The Korean War veterans who claim that they accomplished what they were sent to do are absolutely correct. This assessment requires a sharply defined assignment focusing on the original goal. In fact the Korean command had accomplished that objective by late September 1950. Those who fought in Korea demonstrated courage and sacrifice that is the equal of any American forces in any war. They did not have a victory parade--at least not until New York City belatedly held one in 1991. In fact their "police action" was not congressionally recognized as a "war" until 1998. Nearly 1.8 million Americans served in Korea from 1950 to 1953, and 36,574 died there.

The UN forces--largely from the U.S.--had some extremely difficult early months in the summer of 1950 with heavy casualties. By August they were defending a last enclave around Pusan, with some even fearing the need for a full withdrawal. Finally sufficient forces arrived that enabled General Douglas MacArthur to order a landing at Inchon on September 1950. This fractured the already-stretched North Korean supply line. Within days the North Korean invaders were routed and UN troops had recaptured Seoul.

On September 29, MacArthur accompanied Republic of Korea (South Korea) President Syngman Rhee back into the National Assembly Hall in Seoul. By the end of September, UN forces were moving into North Korea. Country singer Jimmie Osborne wrote and recorded a song on October 2, "Thank God for Victory in Korea."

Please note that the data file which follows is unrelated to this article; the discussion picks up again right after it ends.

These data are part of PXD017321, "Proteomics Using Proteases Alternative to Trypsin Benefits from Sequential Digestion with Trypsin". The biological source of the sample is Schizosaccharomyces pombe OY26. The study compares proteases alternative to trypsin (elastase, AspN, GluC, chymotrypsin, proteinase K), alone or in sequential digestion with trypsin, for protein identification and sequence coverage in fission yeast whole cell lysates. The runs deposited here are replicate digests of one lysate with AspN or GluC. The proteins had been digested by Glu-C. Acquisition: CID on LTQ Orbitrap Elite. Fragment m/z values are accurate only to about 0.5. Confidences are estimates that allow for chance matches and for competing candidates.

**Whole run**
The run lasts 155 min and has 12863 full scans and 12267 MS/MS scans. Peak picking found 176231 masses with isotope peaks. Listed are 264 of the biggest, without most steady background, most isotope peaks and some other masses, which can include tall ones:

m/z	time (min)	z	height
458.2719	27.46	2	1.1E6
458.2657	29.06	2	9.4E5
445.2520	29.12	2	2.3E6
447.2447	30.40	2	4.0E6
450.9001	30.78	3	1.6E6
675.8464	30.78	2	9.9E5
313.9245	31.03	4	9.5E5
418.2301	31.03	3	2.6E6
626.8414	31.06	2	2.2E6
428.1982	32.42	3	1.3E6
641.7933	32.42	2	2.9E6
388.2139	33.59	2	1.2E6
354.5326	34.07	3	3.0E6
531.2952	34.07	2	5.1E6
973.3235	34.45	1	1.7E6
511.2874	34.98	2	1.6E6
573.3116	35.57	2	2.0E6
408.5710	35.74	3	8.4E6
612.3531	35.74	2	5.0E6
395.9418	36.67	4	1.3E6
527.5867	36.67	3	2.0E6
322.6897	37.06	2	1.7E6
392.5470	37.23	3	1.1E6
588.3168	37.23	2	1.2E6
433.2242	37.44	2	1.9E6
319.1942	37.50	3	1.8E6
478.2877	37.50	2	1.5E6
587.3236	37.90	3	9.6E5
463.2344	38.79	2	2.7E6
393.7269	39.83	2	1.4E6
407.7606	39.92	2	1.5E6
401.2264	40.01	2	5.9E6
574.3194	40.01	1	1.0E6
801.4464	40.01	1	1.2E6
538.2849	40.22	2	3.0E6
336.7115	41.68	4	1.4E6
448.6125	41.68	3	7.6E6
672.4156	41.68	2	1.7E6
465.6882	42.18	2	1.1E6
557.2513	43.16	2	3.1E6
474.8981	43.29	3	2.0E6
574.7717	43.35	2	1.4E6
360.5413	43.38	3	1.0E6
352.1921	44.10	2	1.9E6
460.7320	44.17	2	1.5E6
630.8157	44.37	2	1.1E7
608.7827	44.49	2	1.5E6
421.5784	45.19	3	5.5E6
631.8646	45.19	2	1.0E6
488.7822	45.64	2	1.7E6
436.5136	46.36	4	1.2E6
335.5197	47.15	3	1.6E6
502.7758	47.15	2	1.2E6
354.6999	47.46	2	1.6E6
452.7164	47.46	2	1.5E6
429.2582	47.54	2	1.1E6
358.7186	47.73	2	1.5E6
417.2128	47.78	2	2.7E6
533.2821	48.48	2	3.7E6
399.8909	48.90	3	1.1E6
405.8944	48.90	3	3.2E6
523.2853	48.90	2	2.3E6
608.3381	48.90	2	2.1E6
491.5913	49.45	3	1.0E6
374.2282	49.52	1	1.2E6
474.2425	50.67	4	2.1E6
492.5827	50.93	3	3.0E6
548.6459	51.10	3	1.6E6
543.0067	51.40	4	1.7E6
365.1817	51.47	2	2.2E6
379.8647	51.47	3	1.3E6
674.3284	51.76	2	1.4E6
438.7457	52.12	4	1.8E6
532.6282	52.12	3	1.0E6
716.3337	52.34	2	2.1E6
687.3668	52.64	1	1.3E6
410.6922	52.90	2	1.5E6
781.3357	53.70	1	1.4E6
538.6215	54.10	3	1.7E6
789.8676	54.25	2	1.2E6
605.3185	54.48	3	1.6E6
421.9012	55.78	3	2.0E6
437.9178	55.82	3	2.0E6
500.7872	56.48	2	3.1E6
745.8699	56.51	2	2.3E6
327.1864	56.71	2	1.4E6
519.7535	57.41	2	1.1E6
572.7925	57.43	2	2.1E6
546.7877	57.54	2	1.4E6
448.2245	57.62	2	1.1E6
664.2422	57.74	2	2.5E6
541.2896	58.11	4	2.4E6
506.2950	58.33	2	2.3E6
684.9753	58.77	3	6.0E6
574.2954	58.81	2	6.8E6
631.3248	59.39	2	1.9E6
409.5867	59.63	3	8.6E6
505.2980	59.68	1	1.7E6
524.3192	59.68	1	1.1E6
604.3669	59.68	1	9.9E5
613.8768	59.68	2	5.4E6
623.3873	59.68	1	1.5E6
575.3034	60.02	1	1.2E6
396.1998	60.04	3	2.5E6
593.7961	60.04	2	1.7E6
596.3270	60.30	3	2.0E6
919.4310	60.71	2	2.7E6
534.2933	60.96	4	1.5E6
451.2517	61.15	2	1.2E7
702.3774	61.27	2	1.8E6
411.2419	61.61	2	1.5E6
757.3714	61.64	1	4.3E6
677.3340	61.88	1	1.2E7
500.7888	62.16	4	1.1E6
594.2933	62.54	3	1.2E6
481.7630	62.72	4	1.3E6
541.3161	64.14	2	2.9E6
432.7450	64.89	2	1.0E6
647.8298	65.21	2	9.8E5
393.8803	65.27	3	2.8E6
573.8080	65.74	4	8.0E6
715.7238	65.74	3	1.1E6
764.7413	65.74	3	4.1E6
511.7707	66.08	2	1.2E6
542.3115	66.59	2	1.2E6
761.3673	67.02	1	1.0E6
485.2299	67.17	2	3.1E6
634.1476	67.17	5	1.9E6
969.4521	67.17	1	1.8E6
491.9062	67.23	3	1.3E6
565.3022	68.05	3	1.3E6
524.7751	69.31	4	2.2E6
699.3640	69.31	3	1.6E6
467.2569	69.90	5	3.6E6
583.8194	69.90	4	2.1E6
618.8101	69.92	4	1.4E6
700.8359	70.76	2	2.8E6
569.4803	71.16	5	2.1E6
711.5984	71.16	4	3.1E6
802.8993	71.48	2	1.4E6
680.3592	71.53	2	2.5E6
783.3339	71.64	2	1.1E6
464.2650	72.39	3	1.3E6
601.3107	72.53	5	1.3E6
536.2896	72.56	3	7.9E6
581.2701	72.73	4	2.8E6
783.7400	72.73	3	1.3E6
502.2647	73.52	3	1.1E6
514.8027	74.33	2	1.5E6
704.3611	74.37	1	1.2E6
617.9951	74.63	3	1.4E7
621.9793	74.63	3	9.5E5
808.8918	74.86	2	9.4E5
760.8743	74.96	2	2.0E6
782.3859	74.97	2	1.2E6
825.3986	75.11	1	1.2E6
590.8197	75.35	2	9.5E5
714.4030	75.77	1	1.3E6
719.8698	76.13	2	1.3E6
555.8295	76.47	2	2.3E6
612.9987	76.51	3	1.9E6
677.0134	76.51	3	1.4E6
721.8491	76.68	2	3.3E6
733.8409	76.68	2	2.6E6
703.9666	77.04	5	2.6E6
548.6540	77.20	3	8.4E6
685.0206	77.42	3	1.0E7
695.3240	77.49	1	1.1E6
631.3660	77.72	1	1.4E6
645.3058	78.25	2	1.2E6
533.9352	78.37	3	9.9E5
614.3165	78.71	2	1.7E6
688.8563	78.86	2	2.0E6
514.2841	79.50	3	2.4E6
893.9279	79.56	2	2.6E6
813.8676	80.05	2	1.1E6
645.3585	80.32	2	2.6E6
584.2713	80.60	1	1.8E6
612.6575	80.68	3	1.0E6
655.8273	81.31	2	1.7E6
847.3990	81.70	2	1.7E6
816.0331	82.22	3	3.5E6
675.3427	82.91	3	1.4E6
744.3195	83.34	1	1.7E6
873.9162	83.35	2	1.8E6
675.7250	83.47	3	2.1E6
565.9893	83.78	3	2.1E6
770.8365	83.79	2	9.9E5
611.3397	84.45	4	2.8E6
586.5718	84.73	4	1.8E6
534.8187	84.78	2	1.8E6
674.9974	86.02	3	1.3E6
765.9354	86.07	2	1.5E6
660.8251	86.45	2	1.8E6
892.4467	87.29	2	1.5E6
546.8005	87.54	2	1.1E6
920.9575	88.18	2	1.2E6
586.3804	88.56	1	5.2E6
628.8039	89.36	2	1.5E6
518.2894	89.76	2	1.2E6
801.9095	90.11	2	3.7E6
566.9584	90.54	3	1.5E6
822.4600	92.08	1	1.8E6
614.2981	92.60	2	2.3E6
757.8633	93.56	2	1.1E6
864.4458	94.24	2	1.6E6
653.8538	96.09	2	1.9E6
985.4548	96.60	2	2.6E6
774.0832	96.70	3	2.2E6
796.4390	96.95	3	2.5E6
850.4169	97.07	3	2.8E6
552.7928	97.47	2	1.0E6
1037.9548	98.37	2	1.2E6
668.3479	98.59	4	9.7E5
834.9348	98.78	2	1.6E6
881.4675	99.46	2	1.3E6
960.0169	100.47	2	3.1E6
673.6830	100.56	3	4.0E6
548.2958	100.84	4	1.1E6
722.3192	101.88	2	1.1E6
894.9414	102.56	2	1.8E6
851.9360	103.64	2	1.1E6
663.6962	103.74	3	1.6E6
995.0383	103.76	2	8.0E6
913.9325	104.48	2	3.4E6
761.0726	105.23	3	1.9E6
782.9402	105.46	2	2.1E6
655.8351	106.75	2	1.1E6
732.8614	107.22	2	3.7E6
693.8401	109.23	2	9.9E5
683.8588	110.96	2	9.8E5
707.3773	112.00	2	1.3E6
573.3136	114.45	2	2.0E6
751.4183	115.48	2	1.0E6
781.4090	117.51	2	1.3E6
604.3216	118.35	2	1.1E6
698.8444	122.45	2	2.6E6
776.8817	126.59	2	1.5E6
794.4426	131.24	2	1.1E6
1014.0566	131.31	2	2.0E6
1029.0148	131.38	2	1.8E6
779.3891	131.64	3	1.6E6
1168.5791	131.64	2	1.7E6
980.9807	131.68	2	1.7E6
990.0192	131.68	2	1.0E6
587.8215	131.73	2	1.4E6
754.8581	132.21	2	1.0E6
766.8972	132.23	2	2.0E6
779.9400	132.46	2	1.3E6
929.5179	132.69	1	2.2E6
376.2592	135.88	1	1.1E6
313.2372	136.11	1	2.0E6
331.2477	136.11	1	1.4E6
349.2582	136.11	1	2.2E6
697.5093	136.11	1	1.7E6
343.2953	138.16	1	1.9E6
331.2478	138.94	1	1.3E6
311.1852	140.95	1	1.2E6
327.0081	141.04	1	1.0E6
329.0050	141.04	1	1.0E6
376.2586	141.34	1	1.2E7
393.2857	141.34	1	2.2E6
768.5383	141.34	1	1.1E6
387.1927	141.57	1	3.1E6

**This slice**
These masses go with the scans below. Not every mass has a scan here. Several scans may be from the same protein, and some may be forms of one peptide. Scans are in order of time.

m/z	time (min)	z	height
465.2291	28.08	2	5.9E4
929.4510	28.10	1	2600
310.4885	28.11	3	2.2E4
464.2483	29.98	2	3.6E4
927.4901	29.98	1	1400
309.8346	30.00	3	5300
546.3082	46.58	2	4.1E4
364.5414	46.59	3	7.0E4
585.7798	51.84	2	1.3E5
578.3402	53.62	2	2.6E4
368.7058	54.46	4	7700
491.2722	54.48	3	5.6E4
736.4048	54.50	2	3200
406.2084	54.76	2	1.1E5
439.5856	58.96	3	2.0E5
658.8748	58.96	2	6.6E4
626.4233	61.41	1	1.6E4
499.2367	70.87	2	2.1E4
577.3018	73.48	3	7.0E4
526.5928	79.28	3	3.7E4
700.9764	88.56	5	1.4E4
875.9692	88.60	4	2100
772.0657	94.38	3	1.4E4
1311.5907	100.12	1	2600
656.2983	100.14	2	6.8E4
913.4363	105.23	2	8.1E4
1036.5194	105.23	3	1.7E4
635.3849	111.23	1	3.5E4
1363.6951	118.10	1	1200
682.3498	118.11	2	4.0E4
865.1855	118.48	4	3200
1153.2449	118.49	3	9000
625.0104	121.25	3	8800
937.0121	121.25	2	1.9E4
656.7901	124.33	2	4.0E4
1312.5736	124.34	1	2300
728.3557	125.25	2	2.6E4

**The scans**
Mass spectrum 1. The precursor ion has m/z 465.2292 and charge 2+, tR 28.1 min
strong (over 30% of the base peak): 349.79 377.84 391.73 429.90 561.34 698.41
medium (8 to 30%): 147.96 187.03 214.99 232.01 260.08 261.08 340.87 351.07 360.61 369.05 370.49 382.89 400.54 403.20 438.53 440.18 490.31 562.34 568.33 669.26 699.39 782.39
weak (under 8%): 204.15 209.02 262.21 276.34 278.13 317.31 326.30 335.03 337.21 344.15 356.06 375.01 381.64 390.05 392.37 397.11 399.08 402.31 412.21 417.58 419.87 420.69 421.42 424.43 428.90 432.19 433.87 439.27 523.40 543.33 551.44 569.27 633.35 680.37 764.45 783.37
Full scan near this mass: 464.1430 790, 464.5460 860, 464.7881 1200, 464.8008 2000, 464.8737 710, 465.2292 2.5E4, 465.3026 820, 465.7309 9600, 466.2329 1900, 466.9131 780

Despite all of the euphoria of an objective reached, this had not been an easy victory. In three months 8,182 American troops were killed in Korea. To underline the magnitude of this sacrifice, that number is nearly 1,400 more than have been killed in Iraq and Afghanistan in the last 12 years.

This costly victory in three months only previewed the compounded tragedy that followed. General MacArthur insisted that the total defeat of North Korea was certain and the peninsula could be reunified, as the WWII Russian-United States agreement for a "temporary" division had promised. Confident of an easy victory, the American Joint Chiefs and the Truman administration urged the United Nations to expand the war goal to accomplish the reunification of Korea. The UN did.

Some worried in October 1950 about Chinese statements that they would enter the war if the UN forces approached their border on the Yalu River. Ignoring his own intelligence reports of Chinese troop movements and consumed with his own confidence, MacArthur assured Washington that China would not enter the war -- and if they did he was certain they did not have the means to mount a significant threat. One of his top generals dismissed them as Chinese "laundrymen." MacArthur boasted that he would bring "the boys home by Christmas."

The only American boys who got home for Christmas in 1950 came on hospital ships or in coffins. The Chinese entered the war as they had promised they would, and they did it in far greater numbers and with greater military capacity than MacArthur had predicted. By late November the First Marine Division faced annihilation at the Chosin Reservoir and fought their way out in what some have described as one of the great military actions of American history.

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James Wright is president-emeritus and professor of history at Dartmouth College. He is a former Marine and the author of Those Who Have Borne the Battle: A History of America's Wars and Those Who Fought Them.